Digital Image Correlation (DIC) is a technique which uses images taken before and after deformation to determine displacement and strain data over the surface of the sample. In order to obtain this data for both in-plane as well as out-of-plane direction, multiple views of the sample are required. Typically, this is accomplished using multiple cameras, but it is possible to use diffraction gratings to bend the light coming from the specimen in order to allow a single camera to capture multiple views. This technique is referred to as Diffraction Assisted Image Correlation (DAIC) and has been previously demonstrated at room temperature. This work expands this method for use at high temperatures by incorporating the use of ultraviolet (UV) lights for illumination and filtering out the light in the visible spectrum. This increases the temperature at which useful images can be captured by reducing the glow that specimens produce at elevated temperatures. When not filtered out, this glow saturates the camera sensor making DIC impossible. This new technique is referred to as Ultraviolet Diffraction Assisted Image Correlation (UV-DAIC).
Humans as Sensors: The Influence of Extreme Heat Vulnerability Factors on Risk Perceptions Across the Contiguous United States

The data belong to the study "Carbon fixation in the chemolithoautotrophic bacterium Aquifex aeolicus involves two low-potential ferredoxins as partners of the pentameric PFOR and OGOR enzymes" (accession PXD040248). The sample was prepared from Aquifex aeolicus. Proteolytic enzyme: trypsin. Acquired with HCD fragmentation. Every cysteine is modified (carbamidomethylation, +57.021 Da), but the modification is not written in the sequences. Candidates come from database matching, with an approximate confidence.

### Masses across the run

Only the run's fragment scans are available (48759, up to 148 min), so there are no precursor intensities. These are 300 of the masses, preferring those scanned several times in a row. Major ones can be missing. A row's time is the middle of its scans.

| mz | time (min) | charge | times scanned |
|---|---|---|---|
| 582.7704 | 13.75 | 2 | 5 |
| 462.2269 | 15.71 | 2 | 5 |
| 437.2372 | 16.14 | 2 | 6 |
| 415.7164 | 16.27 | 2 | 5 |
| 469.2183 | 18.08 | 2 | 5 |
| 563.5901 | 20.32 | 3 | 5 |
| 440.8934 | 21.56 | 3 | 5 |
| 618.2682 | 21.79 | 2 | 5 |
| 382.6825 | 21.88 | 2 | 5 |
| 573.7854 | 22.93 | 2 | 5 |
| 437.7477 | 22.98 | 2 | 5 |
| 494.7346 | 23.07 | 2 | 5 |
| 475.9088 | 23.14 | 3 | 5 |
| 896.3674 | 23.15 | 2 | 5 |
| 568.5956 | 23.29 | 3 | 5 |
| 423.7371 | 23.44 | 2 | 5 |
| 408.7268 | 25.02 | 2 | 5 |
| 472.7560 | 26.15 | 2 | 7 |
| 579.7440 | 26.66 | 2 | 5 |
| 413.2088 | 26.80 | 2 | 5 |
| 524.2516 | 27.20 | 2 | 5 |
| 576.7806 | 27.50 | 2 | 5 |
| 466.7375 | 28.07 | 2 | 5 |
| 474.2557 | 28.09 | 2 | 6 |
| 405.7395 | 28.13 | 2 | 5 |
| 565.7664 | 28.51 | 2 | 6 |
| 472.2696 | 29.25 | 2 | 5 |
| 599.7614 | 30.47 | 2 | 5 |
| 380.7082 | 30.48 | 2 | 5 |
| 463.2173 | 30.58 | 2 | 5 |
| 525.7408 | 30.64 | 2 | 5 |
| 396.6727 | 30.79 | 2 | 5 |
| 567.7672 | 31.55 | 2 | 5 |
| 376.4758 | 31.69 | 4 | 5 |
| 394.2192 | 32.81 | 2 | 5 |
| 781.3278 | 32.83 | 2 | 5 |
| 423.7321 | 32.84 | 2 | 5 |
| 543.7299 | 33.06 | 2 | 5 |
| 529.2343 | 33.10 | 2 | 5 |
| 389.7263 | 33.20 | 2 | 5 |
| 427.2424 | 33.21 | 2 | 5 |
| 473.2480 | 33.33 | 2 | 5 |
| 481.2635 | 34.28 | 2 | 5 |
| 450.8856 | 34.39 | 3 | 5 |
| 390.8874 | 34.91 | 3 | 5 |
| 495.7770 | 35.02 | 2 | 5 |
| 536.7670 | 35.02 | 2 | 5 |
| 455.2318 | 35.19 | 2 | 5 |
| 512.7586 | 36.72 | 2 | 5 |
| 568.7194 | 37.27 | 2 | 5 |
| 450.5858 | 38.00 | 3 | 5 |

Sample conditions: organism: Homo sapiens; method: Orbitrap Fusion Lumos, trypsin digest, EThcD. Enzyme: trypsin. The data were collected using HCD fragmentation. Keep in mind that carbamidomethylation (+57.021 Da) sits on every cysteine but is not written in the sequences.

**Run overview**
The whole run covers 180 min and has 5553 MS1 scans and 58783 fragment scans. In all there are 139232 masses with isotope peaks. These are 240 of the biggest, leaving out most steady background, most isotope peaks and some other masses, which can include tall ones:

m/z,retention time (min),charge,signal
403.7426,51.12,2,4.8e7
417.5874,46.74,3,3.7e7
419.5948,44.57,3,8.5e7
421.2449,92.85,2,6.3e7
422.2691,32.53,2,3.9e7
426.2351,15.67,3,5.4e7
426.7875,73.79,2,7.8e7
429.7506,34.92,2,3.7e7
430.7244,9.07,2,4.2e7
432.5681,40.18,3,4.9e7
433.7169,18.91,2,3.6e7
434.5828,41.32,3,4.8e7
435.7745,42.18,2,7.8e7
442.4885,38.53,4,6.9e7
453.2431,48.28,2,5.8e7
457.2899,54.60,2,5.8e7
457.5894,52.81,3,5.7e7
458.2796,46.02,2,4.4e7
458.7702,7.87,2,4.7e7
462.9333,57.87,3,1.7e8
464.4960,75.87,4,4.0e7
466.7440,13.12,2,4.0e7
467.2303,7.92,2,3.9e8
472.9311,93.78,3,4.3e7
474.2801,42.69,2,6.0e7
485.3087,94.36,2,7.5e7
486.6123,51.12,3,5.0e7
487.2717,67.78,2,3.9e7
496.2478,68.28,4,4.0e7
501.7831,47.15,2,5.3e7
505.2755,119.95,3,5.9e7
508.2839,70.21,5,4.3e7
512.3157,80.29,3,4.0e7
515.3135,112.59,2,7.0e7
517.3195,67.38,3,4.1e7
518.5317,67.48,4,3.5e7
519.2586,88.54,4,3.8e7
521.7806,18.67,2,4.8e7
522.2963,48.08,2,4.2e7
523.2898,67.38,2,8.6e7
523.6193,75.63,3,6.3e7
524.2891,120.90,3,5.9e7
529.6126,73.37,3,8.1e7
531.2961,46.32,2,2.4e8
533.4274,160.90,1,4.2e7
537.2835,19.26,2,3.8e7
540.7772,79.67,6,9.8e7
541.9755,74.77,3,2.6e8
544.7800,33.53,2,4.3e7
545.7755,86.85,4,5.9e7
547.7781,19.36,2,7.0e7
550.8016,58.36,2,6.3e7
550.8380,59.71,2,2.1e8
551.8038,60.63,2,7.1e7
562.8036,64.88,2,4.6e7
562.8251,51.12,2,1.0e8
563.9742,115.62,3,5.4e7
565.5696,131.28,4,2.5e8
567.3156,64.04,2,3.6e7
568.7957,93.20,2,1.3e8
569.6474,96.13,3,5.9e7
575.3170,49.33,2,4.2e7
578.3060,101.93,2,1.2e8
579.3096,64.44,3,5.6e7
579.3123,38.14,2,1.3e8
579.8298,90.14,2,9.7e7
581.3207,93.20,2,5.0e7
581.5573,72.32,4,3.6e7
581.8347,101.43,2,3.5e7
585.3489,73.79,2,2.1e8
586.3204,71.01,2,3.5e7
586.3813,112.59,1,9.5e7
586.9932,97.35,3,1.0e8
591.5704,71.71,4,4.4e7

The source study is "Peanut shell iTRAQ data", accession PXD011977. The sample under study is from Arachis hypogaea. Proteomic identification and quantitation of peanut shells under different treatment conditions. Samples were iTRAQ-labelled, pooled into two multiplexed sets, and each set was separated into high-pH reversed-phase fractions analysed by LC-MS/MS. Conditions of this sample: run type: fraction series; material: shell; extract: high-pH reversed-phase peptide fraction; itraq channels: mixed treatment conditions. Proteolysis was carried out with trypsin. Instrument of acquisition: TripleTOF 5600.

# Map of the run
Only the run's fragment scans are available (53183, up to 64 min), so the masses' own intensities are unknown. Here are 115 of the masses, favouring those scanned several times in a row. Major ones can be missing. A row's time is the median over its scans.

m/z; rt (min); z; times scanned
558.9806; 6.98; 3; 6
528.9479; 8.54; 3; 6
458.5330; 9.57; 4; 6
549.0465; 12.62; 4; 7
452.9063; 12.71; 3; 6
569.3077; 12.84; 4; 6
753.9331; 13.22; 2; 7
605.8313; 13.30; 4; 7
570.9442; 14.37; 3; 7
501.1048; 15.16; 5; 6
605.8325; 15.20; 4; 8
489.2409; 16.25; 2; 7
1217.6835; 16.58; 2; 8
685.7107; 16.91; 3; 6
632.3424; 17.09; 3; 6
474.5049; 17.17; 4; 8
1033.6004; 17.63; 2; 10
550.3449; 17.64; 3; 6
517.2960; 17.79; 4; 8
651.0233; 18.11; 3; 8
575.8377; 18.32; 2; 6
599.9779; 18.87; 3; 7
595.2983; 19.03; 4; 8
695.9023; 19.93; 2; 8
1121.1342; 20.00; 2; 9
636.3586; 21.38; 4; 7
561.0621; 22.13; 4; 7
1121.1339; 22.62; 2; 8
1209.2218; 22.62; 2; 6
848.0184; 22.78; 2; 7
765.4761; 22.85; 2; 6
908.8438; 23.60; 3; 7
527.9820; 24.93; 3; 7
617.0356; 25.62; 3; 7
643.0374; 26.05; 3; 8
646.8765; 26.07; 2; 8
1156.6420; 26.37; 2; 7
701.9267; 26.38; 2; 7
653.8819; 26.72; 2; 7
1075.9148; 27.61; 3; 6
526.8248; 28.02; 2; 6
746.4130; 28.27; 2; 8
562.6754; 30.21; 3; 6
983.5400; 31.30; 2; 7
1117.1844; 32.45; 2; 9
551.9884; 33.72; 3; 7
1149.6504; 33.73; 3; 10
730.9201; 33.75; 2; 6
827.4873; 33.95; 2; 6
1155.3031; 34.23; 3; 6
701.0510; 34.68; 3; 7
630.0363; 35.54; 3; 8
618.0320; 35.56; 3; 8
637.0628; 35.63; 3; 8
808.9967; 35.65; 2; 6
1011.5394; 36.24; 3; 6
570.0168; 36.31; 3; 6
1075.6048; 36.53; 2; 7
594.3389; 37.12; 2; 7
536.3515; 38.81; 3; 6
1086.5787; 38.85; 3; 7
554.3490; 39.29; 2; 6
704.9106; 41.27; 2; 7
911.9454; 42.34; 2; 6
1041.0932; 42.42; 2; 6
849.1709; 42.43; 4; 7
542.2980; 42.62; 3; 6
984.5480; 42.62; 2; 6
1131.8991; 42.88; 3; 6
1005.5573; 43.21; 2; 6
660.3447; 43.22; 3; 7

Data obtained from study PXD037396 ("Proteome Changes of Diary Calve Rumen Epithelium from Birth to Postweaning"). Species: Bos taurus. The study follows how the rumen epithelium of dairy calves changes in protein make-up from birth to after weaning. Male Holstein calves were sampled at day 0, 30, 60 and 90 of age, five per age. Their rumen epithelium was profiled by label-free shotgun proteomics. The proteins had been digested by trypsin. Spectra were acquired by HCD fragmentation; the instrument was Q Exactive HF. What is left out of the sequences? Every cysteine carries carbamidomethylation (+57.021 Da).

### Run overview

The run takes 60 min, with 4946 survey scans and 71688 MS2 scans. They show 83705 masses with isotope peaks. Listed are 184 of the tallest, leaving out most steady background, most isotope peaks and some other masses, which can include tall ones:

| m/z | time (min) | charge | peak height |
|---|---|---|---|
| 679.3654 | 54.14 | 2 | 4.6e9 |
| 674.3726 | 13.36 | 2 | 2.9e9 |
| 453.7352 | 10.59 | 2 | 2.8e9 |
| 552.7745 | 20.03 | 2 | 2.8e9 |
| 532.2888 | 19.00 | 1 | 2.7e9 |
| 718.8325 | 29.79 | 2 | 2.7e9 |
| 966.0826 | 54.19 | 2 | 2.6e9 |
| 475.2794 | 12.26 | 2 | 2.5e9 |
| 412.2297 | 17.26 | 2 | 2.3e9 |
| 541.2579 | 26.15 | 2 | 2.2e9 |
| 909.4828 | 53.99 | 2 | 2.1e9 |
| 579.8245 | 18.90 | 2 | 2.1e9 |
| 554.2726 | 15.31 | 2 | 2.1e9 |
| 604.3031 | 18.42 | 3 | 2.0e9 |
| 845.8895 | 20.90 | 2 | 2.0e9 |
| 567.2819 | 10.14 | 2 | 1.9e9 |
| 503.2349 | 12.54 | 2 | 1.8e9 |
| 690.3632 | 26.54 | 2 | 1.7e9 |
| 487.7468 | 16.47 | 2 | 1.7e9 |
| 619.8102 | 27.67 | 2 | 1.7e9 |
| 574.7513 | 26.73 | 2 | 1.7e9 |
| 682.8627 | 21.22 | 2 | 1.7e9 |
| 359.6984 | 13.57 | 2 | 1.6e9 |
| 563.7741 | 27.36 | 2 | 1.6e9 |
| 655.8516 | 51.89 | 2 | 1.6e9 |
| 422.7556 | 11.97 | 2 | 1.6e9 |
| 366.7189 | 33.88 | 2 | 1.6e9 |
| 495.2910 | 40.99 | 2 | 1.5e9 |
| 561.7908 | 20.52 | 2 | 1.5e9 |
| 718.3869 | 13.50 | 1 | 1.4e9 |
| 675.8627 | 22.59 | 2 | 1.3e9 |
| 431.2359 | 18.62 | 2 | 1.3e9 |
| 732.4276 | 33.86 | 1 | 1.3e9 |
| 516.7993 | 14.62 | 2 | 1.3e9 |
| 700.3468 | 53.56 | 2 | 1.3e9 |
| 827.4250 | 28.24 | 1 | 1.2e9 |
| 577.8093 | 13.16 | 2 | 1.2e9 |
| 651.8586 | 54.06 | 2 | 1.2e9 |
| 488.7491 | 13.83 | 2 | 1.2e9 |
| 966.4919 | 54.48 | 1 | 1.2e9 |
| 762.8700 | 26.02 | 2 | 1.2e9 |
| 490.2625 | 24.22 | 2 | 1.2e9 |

Extreme heat events are the deadliest natural hazard in the United States and will continue to get worse in the coming years due to the effects of climate change. As a result, more people will experience deadly heat conditions. This highlights the need for decision-makers to develop better strategies for preventing future losses. How badly individuals are affected by extreme heat depends on many circumstances, such as how high temperatures actually are, weather conditions, and location. For example, a dry 90 °F day in Phoenix is probably more tolerable than a humid 90 °F day in New Orleans for most individuals. However, some groups of people are more likely to be harmed by extreme heat than others, such as the elderly and those who work outdoors. This may seem straightforward, but uncovering less obvious clues that help explain how and why some groups are affected differently by extreme heat can be difficult, since much of the impact of extreme heat depends on people’s judgements of the risk and their personal decisions. These human factors are typically not very easy to measure because different hazards affect different people indifferent ways at different times in different places. This study uses a large survey of the U.S. population and statistical methods to explore how weather, time, space, and personal experience with heat affect different people’s judgment of risk. Whether different groups understand their high or low risk status has important implications for decision-makers responsible for crafting plans to reduce extreme heat risk in their local community.